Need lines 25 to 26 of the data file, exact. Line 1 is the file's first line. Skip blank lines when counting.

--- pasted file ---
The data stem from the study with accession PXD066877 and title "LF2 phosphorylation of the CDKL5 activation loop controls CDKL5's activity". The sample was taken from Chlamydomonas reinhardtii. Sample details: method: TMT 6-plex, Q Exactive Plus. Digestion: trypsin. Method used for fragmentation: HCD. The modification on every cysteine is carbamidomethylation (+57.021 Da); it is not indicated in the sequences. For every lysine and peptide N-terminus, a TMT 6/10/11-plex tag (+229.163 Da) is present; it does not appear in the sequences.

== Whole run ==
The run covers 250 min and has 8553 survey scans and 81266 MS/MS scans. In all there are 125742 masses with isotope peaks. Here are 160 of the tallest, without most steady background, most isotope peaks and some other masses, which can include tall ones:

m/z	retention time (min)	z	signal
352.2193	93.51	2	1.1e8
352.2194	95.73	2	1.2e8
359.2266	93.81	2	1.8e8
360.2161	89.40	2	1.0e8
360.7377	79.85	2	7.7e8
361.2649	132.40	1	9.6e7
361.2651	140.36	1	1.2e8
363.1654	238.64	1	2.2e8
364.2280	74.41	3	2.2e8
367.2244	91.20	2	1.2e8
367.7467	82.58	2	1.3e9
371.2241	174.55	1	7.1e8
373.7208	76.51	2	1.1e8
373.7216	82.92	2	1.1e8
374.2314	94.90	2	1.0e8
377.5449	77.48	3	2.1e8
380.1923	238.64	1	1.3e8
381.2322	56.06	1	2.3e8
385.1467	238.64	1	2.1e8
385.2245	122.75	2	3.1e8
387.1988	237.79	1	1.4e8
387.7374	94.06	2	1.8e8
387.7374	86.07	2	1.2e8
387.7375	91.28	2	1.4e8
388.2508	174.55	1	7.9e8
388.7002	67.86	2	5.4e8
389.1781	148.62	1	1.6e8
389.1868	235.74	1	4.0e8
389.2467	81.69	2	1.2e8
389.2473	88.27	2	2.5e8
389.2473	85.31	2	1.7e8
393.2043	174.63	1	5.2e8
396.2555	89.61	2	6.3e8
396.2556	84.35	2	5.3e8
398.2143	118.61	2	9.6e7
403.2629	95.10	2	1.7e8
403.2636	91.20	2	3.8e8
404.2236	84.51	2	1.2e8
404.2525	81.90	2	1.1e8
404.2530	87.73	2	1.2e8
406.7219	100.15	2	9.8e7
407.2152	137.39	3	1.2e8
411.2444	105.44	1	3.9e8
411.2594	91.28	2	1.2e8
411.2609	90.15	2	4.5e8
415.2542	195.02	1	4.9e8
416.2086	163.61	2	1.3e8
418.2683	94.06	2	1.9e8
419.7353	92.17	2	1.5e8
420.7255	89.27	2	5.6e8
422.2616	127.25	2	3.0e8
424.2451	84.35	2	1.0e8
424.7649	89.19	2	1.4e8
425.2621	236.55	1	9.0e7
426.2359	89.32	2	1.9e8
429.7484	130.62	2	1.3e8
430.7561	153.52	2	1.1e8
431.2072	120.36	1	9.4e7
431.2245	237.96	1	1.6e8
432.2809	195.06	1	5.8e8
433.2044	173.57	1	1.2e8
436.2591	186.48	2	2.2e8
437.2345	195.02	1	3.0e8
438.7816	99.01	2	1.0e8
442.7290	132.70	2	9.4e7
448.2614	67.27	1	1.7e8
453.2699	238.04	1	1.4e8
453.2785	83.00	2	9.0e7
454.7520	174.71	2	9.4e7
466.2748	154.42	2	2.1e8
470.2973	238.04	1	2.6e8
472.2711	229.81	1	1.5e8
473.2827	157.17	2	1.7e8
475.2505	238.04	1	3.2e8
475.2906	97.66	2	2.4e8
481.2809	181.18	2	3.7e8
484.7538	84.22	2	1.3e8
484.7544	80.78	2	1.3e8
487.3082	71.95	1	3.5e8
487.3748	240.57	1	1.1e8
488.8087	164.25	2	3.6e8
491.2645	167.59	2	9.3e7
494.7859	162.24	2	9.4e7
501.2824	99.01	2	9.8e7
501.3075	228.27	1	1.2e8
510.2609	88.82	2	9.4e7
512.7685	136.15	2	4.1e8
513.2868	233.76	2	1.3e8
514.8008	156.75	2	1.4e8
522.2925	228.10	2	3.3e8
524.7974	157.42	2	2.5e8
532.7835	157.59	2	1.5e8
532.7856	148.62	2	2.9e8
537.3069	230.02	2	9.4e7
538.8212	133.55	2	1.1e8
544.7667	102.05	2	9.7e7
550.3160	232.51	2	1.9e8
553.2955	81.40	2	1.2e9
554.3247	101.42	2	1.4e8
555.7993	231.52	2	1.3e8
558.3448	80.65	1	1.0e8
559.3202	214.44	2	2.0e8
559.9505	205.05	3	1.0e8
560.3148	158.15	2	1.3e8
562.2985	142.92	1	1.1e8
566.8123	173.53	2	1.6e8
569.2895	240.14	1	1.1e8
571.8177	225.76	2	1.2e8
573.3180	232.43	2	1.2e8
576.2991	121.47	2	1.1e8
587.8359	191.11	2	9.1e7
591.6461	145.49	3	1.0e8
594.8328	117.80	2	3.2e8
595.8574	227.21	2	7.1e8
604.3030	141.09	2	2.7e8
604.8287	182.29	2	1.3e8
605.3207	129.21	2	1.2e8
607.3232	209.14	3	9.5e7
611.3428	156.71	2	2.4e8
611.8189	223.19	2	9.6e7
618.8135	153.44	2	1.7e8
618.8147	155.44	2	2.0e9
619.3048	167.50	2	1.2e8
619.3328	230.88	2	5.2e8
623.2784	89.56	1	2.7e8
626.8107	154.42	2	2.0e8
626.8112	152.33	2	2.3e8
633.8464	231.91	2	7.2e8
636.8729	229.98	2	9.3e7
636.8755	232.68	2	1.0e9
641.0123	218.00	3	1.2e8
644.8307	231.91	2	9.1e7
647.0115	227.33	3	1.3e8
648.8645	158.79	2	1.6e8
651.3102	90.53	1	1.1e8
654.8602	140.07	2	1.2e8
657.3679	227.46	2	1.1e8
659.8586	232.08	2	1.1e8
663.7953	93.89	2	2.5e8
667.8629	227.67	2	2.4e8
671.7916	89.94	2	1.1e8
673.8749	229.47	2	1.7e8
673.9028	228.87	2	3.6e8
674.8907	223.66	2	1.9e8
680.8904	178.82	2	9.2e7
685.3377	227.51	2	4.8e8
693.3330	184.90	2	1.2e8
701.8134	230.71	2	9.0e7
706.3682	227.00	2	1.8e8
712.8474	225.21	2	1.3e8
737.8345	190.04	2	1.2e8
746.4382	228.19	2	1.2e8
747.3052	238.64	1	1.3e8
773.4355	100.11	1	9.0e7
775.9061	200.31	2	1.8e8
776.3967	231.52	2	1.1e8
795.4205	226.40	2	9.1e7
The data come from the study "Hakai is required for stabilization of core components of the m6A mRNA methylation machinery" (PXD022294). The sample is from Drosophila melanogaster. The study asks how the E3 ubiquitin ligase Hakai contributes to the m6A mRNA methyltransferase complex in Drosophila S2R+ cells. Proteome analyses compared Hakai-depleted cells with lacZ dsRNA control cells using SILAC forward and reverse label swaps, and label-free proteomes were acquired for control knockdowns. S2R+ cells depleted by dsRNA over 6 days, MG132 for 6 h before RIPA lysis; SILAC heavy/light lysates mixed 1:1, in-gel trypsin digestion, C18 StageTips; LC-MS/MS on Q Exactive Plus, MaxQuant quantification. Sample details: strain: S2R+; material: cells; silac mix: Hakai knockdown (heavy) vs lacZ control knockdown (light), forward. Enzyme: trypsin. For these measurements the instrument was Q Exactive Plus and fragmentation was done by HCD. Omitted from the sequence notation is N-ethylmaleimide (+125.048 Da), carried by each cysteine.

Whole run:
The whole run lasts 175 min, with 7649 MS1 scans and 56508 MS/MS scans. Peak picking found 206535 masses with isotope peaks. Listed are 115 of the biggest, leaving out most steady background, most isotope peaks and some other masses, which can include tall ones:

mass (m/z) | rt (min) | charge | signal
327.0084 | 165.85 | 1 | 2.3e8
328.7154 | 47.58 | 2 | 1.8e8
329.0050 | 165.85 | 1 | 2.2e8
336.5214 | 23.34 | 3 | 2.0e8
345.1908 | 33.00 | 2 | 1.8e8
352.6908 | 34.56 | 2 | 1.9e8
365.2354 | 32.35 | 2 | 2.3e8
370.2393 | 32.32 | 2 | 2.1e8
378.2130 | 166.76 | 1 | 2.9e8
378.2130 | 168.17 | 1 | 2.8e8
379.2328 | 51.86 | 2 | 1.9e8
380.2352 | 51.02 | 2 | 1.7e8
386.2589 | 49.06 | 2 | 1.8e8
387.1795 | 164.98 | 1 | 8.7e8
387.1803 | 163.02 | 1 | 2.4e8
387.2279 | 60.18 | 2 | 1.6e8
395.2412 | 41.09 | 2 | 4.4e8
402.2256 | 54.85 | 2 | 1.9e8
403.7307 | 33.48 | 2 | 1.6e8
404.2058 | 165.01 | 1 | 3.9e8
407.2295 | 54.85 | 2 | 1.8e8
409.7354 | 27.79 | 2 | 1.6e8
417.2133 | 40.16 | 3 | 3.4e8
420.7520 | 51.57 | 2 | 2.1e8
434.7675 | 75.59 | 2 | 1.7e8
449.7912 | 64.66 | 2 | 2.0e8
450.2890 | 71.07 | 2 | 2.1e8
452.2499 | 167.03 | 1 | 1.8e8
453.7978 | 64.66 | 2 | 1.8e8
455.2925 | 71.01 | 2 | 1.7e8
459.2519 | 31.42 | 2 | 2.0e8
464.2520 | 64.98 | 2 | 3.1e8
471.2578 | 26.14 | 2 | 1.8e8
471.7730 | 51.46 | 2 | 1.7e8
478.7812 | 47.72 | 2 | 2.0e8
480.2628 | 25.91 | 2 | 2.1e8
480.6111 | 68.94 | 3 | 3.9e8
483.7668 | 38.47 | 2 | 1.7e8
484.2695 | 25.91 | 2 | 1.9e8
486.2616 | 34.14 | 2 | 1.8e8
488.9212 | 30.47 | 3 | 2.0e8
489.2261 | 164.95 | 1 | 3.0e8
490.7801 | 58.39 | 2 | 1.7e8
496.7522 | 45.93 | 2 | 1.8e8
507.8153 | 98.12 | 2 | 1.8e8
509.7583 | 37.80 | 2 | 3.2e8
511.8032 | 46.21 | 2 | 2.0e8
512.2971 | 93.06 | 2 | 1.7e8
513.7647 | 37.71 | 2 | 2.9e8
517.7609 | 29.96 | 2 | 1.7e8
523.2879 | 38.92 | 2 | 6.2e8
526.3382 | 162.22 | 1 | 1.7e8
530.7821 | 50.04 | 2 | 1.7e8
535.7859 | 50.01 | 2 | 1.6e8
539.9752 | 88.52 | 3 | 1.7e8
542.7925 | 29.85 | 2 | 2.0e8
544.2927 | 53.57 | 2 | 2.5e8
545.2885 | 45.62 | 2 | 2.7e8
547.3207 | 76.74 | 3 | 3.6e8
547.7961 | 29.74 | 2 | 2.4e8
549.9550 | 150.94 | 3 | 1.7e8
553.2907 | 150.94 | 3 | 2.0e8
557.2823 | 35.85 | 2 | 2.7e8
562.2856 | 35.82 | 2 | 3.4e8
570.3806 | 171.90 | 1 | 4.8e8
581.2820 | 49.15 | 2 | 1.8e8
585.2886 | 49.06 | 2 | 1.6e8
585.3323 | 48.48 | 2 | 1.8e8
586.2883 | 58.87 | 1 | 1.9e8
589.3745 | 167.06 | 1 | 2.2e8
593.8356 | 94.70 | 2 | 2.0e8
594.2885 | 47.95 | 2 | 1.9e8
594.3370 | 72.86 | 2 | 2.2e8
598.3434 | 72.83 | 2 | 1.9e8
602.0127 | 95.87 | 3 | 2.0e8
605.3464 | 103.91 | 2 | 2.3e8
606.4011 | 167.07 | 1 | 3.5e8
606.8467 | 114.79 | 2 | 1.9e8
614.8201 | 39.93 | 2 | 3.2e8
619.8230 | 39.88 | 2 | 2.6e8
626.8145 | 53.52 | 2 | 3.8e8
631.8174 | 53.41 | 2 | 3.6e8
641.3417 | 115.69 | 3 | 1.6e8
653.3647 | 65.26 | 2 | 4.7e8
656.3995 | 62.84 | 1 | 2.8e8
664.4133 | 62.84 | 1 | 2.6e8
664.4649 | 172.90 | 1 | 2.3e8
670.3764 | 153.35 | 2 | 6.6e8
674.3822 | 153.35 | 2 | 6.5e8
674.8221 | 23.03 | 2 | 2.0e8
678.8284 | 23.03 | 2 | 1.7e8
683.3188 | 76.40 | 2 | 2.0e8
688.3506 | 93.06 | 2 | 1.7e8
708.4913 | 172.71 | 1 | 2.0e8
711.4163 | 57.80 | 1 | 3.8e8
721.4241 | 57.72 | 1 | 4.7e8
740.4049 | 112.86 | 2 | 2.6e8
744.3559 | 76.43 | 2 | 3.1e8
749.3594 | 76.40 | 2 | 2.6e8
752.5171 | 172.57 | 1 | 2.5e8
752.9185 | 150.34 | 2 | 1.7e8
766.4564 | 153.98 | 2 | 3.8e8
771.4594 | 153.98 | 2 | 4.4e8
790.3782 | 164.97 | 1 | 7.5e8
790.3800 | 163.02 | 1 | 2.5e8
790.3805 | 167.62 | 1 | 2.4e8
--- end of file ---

387.1988	237.79	1	1.4e8
387.7374	94.06	2	1.8e8